Since anti-trust investigations, leaked memos, and careful code analysis revealed the extent of Microsoft's anti-competitive and anti-user practices.

Start here if you need to come up to speed:

http://en.wikipedia.org/wiki/Halloween_Documents [wikipedia.org]

http://en.wikipedia.org/wiki/Microsoft_antitrust [wikipedia.org]

Re:Dude, WTF does this even do? (0, Offtopic)

RiotingPacifist (1228016) | more than 6 years ago | (#22500126)

well this is all OT but its not even careful code analysis, microsoft java was just blatent copy+paste, shame on sun for not going for the kill!

Re:Dude, WTF does this even do? (1)

Tinyn (1100891) | more than 5 years ago | (#22506010)

Well, Intels similar product, IPP, is restricted to Intel CPUs. Both libraries do a cpuid check to find out if SSE2 and SSE3 and such are supported, but the Intel library also checks for the Intel manufacturer string, and if the result is anything but Intel's, it uses the dumb i386 implementations, even on modern AMD chips that support SSE3 just fine.

Better look at liboil (0)

Anonymous Coward | more than 6 years ago | (#22500382)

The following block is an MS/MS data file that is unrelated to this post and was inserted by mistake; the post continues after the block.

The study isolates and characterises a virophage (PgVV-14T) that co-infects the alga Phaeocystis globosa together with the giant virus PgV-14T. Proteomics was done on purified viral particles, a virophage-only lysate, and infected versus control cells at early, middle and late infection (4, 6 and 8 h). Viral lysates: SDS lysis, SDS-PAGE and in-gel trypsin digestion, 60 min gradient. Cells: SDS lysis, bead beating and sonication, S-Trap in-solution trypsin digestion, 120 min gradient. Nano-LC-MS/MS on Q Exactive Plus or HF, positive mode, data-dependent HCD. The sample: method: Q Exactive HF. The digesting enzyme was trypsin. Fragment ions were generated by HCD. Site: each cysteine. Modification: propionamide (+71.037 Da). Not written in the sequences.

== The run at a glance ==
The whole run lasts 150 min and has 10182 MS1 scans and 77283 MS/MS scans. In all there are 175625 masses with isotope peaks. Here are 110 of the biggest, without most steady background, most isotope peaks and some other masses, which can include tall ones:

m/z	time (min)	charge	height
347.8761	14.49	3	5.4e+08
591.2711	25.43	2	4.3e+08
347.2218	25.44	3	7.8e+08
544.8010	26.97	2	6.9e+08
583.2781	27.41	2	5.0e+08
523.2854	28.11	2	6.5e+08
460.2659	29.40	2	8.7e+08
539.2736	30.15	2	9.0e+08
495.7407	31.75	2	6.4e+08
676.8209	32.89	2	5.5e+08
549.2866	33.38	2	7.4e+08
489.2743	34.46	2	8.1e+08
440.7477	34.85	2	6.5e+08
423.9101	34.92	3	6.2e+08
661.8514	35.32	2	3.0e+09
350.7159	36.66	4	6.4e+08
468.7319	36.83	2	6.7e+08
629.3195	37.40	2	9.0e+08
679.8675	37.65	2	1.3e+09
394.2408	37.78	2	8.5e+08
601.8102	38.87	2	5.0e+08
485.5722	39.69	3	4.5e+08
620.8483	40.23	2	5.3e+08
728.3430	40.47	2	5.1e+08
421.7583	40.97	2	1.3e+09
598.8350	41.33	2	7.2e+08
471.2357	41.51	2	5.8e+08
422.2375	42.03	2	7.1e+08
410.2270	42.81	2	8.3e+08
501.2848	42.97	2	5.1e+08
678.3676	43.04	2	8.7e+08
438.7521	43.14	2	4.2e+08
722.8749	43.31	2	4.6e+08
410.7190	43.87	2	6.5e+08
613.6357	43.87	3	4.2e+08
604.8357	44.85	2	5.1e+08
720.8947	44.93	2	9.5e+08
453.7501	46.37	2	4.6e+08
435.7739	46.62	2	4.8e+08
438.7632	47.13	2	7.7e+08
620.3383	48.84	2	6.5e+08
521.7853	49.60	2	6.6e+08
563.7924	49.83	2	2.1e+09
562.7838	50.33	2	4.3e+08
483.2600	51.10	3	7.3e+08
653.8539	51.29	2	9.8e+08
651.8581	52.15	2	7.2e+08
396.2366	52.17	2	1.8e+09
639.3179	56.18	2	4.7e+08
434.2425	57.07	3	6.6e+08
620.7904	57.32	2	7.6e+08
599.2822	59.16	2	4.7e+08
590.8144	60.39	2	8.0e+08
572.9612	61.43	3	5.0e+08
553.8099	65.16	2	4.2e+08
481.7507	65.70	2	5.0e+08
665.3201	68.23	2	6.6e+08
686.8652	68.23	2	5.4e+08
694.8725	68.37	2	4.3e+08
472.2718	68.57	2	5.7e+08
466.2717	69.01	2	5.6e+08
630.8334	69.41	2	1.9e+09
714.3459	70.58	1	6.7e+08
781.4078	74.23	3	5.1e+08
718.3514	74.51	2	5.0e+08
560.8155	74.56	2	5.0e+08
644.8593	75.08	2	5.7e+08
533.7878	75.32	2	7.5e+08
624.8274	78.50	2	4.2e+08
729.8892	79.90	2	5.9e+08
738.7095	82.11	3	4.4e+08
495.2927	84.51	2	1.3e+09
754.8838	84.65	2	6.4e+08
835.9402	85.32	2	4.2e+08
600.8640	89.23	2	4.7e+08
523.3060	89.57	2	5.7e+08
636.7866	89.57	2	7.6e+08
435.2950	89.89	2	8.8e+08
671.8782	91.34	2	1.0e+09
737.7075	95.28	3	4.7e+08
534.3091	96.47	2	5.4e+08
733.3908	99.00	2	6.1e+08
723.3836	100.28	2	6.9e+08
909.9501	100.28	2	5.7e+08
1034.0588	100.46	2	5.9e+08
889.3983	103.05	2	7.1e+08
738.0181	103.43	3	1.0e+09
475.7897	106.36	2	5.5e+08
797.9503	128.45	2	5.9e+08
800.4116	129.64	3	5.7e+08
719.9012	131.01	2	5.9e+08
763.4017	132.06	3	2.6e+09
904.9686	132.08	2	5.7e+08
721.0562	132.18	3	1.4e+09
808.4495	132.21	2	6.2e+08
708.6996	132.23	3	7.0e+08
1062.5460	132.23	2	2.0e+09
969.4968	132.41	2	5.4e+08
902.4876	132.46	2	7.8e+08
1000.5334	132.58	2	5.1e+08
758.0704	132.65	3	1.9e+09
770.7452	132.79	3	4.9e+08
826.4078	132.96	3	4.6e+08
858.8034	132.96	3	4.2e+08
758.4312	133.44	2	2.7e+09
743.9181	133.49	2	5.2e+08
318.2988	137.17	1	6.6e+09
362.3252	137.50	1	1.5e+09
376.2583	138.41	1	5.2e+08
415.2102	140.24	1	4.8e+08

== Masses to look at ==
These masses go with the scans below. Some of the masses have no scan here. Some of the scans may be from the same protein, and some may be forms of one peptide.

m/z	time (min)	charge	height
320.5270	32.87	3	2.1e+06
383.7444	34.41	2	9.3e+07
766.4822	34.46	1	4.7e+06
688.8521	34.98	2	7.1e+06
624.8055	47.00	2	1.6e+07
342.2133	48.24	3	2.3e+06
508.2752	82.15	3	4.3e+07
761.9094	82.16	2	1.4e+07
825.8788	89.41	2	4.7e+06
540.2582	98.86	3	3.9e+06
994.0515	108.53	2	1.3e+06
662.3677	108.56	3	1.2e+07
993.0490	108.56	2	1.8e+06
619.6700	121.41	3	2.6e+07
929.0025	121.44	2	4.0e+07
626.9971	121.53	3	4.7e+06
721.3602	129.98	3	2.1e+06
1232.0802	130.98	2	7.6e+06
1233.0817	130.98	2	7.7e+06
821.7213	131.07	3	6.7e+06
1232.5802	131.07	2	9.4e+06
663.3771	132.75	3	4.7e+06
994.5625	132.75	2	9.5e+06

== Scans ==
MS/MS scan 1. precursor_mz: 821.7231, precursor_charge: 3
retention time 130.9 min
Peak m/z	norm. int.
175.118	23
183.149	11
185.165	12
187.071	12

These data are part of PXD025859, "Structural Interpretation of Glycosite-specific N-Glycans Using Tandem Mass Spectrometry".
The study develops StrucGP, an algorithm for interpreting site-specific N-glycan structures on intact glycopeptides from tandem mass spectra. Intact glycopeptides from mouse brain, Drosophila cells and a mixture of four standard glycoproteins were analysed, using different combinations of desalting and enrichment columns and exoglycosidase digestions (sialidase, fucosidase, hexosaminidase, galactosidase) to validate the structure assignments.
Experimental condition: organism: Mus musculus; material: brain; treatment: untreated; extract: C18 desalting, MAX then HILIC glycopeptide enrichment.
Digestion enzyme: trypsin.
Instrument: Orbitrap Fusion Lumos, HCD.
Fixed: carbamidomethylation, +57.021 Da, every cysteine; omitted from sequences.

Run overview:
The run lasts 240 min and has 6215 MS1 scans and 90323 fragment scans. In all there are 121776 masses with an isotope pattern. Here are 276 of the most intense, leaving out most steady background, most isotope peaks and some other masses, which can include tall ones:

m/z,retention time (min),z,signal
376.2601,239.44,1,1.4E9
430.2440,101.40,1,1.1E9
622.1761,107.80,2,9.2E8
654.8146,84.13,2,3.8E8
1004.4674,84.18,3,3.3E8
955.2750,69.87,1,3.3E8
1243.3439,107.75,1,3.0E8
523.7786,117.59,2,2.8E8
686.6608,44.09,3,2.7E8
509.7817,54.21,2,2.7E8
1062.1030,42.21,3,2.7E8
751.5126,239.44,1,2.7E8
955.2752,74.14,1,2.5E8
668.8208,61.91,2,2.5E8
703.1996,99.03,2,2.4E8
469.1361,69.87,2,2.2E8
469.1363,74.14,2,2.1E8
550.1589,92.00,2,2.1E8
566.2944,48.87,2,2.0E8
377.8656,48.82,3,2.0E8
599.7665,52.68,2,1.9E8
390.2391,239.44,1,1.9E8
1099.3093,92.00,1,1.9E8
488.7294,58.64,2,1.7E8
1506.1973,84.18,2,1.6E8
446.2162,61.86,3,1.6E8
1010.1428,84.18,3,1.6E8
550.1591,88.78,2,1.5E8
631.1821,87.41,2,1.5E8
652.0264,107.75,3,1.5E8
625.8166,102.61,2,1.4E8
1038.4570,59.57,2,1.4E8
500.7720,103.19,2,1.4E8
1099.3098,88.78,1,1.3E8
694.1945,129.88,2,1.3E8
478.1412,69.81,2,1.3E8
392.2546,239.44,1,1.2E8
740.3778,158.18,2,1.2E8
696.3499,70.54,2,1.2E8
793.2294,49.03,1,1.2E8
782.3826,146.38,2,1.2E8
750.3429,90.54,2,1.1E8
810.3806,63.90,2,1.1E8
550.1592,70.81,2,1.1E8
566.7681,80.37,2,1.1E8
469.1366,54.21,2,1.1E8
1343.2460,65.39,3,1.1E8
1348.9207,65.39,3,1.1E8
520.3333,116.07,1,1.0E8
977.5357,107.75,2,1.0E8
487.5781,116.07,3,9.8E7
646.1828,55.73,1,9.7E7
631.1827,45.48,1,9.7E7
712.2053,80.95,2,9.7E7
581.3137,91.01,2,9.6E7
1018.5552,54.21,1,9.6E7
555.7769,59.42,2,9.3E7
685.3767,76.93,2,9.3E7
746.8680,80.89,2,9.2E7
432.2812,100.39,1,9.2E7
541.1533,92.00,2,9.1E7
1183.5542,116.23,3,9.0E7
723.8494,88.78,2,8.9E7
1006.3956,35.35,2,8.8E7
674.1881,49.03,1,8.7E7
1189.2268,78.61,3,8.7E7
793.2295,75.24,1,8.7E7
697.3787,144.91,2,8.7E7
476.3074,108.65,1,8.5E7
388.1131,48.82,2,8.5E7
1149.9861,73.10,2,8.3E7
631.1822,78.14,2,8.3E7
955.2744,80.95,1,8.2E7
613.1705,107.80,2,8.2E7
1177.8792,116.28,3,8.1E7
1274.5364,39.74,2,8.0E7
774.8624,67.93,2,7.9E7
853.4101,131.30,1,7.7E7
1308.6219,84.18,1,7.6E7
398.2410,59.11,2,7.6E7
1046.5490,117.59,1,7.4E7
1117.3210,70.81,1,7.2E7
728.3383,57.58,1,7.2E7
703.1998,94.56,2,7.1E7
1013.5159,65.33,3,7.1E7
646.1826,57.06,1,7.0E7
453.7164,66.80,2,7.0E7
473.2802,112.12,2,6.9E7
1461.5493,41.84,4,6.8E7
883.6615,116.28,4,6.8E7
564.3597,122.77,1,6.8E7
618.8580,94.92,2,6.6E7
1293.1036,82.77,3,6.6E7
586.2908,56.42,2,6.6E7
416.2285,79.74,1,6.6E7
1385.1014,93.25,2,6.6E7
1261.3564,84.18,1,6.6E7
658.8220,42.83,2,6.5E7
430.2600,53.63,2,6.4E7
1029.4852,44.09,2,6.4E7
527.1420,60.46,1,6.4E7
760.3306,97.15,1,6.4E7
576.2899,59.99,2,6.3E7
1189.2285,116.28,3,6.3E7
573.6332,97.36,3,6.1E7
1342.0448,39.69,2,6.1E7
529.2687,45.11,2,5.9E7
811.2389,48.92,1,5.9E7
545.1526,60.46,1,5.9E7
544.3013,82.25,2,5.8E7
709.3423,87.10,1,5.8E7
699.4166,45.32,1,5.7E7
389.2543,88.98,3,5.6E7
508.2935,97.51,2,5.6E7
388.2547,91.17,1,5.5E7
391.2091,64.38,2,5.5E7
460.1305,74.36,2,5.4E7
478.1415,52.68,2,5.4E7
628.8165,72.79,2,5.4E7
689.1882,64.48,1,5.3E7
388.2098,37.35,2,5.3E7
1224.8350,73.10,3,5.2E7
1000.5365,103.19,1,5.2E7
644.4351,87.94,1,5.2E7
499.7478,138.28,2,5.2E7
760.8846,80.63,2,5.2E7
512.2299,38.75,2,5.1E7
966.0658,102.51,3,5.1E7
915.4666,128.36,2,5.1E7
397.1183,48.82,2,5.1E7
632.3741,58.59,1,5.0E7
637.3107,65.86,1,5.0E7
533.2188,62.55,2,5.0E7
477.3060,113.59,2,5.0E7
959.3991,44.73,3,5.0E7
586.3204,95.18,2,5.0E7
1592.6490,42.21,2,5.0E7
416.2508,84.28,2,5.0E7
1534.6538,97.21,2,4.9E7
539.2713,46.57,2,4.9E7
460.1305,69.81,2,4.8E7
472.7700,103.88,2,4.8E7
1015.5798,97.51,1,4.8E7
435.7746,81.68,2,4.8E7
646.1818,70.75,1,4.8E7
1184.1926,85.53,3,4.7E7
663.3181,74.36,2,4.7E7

If you love MACROS and variablesWithIdentifiersAroundThisSizeLong look no further.
I will stick to liboil, good old C and understandable by mere mortals.

Re:Better look at liboil (1)

3.14159265 (644043) | more than 5 years ago | (#22502864)

I actually like to have variables names that tell me something about the kind of stuff they represent.
Nothing wrong with having a class called... ColorMatchingPattern, and a variable called aColorMatchingPattern.
The compiler doesn't complain, for it it's pretty much the same as having a class called CMP and a variable called c.
I find it more readable for someone trying to get familiar with the code.
On the other hand, macros can suck.

Will it be shipped with Linux distributions? (1)

julie-h (530222) | more than 6 years ago | (#22500598)

I hope Fedora, Ubuntu, Suse, and Gentoo will come with this library!

Re:Will it be shipped with Linux distributions? (1)

pdusen (1146399) | more than 6 years ago | (#22501410)

As far as I'm concerned, Open Source projects and Linux stand to do nothing but benefit enormously from these specs being opened. It's truly mind-boggling how negative the reaction on a place like Slashdot can get about AMD/ATI.

Re:Will it be shipped with Linux distributions? (2, Informative)